North Miami Beach police are facing criticism for using mug shots of black suspects for target practice. One of the six bullet-riddled faces was the brother of a Florida National Guard sergeant, who was shocked when she arrived at the gun range after police snipers last month, according to WTVJ-TV. Her brother had served four years in prison for a fatal drag race as a teenager, but turned his life around after his release in 2004. North Miami Beach Police J. Scott Dennis defended his sniper team, which he said includes minority officers. No policies were violated, no racial profiling was involved and none of the officers would be disciplined, he said. He acknowledged, however, that they could have used better judgment, because one target -- Woody Deant -- had been arrested by his department and "would be someone that was on the streets of North Miami Beach." Dennis told the NBC station that photographic targets were "vital for facial recognition drills," and they would continue to be used after the department expands its inventory of images, which also includes white and Latino faces. But his officers won't use booking photos of suspects arrested by North Miami police, and they will be instructed to remove their targets when they're done at the Medley Firearms Training Center. Several federal and state law enforcement agencies and five local police departments disputed Dennis' claim that use of human faces for target shooting is commonplace, the station said. All use only commercial targets. Deant's sister, Valerie, said she "cried a couple of times" when she saw her brother's 18-year-old face with bullet holes through his forehead and right eye. Woody Deant was "speechless" and outraged. "I'm not even living that life according to how they portrayed me as," he said. "I'm a father. I'm a husband. I'm a career man." The Deants also wonder why officers would shoot at faces of African Americans at a time when relations with police are strained over the shooting deaths of unarmed black men.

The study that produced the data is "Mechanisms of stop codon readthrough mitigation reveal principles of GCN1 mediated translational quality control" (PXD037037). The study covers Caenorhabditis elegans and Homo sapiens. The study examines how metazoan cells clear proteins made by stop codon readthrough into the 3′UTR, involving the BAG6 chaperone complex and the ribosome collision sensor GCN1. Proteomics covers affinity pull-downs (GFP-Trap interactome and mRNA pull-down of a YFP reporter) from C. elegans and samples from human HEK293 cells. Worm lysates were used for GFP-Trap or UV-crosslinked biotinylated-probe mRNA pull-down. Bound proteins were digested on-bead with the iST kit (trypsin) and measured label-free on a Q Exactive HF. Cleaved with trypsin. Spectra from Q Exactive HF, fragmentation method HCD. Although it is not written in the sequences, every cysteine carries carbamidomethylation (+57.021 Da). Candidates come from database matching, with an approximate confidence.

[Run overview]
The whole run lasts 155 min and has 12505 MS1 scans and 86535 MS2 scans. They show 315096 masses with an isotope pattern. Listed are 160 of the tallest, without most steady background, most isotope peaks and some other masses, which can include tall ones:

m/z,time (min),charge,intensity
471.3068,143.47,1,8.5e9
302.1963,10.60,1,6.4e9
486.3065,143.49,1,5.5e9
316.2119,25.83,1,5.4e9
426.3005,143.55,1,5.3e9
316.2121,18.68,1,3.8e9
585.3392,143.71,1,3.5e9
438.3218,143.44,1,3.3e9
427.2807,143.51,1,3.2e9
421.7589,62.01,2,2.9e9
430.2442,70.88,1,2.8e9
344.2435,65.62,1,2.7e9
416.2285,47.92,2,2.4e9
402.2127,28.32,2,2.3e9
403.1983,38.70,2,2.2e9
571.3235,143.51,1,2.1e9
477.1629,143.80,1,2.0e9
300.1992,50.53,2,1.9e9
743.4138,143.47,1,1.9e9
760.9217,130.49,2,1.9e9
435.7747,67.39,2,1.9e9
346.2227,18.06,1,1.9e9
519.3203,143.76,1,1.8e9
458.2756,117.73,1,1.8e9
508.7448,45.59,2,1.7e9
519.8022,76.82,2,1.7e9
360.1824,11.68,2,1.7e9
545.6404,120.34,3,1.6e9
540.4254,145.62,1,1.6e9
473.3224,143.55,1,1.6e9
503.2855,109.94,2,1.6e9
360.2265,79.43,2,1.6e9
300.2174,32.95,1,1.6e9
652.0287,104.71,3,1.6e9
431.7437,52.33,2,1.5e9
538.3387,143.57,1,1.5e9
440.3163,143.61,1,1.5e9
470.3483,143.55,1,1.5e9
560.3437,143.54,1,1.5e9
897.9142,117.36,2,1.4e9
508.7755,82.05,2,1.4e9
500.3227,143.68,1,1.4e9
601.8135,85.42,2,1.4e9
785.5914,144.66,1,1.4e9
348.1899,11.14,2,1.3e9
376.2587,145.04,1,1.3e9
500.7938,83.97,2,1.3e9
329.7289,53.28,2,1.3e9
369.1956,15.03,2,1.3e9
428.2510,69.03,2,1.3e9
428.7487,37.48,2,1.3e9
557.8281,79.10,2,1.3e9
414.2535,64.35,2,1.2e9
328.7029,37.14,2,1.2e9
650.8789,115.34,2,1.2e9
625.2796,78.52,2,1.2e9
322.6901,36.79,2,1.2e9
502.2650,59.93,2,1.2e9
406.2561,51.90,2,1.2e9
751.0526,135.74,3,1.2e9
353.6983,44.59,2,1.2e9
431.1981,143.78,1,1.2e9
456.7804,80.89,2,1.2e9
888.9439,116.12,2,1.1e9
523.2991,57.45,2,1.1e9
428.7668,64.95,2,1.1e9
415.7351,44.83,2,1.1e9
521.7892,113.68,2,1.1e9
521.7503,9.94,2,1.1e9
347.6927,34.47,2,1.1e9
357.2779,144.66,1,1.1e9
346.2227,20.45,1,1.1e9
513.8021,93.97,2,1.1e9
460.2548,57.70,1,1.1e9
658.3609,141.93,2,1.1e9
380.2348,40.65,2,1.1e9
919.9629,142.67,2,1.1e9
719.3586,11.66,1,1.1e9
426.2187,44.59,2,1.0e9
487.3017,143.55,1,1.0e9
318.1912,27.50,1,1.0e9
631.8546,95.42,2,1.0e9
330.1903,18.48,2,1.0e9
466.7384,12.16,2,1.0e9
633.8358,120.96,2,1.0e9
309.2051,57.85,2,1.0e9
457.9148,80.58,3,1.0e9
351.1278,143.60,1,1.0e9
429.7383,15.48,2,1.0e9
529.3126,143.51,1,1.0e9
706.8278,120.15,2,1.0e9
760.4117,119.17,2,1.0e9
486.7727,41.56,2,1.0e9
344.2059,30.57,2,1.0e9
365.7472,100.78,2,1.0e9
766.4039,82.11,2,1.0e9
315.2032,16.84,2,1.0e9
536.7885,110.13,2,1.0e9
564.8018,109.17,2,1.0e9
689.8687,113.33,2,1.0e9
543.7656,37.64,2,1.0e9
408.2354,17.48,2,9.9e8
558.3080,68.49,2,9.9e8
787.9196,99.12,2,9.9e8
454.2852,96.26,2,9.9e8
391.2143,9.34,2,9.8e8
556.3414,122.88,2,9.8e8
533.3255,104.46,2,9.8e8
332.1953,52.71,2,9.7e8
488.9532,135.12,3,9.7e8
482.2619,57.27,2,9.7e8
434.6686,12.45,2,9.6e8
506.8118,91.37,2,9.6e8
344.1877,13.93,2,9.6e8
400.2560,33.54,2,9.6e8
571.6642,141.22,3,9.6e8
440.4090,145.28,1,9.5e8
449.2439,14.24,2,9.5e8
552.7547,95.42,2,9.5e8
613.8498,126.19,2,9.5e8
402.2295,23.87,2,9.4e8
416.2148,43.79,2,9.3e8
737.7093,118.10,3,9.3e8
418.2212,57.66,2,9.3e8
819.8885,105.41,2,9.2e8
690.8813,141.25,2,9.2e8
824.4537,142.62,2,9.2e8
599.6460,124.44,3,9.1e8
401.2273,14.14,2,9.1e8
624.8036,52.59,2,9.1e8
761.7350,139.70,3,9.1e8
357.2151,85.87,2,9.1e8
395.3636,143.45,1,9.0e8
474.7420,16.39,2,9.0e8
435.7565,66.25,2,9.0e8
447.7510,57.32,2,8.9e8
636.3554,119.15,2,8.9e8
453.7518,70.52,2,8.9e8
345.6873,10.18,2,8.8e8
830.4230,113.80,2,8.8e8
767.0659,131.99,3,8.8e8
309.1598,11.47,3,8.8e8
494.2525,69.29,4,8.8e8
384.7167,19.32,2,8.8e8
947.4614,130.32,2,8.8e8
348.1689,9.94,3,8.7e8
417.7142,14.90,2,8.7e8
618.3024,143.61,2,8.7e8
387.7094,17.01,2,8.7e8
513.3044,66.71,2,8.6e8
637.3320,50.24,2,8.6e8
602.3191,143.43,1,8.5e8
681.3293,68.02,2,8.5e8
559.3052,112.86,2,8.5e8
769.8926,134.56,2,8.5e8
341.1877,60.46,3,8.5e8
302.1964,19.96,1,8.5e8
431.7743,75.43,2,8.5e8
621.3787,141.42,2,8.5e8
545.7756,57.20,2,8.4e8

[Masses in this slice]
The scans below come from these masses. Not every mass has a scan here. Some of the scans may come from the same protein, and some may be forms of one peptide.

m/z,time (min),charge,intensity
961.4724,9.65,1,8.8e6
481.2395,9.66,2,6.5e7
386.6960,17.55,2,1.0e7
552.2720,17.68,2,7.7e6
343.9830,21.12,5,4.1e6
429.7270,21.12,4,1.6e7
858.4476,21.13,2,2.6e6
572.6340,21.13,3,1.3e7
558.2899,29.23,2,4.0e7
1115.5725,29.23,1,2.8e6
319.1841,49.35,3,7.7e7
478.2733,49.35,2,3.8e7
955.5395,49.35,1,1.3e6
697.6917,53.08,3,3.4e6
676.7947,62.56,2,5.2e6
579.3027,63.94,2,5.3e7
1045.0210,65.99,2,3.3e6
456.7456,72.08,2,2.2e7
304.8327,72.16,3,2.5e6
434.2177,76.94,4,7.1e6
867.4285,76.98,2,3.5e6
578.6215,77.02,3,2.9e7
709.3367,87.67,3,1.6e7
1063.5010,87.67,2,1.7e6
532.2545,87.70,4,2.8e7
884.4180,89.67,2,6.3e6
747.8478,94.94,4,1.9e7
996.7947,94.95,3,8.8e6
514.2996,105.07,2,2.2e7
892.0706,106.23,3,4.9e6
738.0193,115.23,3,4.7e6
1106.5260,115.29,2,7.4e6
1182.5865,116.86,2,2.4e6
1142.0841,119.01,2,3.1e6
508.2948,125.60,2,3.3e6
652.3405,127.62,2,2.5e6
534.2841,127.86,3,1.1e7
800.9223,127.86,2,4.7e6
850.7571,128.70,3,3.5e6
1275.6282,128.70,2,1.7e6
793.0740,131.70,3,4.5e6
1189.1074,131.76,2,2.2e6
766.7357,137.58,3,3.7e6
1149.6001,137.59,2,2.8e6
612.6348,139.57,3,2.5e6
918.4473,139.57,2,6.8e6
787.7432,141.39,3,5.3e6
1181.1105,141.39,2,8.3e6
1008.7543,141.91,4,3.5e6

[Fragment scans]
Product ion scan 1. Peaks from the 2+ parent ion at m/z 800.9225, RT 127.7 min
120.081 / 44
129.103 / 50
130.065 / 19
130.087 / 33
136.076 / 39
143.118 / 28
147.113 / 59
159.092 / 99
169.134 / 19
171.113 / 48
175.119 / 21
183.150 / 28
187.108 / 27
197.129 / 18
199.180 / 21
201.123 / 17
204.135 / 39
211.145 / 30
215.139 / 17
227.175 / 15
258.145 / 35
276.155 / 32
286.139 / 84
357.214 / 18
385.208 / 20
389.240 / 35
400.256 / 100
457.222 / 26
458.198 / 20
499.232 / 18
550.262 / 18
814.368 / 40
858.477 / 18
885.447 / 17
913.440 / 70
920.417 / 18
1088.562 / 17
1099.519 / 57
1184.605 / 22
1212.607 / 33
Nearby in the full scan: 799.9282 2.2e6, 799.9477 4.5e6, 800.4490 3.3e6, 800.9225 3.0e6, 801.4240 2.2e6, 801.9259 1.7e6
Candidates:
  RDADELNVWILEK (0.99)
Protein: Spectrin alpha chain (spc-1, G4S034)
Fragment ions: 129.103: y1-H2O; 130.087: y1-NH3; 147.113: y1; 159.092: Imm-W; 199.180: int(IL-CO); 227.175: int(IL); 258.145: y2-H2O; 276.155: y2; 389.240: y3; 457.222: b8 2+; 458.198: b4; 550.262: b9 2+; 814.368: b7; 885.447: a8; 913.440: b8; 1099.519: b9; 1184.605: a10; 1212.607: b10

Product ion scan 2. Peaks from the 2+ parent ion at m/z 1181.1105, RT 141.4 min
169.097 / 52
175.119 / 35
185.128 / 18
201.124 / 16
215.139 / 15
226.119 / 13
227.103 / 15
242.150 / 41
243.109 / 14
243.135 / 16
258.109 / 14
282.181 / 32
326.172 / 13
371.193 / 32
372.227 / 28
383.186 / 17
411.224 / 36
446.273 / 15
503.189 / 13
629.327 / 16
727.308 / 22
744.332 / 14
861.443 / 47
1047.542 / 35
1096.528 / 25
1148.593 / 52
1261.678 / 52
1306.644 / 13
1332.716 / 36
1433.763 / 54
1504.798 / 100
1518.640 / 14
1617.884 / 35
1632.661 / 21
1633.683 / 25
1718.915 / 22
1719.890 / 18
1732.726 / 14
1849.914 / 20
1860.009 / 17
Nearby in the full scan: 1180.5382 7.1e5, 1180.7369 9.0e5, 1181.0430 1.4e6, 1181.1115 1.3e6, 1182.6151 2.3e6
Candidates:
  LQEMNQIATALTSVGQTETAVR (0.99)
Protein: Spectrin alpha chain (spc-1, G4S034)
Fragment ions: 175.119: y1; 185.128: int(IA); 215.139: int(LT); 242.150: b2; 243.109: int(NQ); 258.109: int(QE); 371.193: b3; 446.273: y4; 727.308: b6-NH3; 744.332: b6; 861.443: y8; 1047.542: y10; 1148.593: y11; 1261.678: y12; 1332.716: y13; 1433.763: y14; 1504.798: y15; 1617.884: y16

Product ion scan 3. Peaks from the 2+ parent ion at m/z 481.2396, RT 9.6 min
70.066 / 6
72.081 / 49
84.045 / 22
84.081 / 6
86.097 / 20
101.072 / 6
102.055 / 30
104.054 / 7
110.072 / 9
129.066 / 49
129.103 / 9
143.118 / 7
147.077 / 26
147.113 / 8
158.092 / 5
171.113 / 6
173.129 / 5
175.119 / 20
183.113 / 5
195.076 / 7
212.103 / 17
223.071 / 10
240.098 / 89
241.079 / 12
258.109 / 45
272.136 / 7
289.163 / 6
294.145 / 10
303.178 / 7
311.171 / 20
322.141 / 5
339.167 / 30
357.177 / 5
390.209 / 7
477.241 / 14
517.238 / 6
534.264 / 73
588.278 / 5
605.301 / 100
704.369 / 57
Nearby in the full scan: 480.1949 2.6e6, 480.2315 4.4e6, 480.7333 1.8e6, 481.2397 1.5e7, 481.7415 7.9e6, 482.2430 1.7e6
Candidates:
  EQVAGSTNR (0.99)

Dark Girls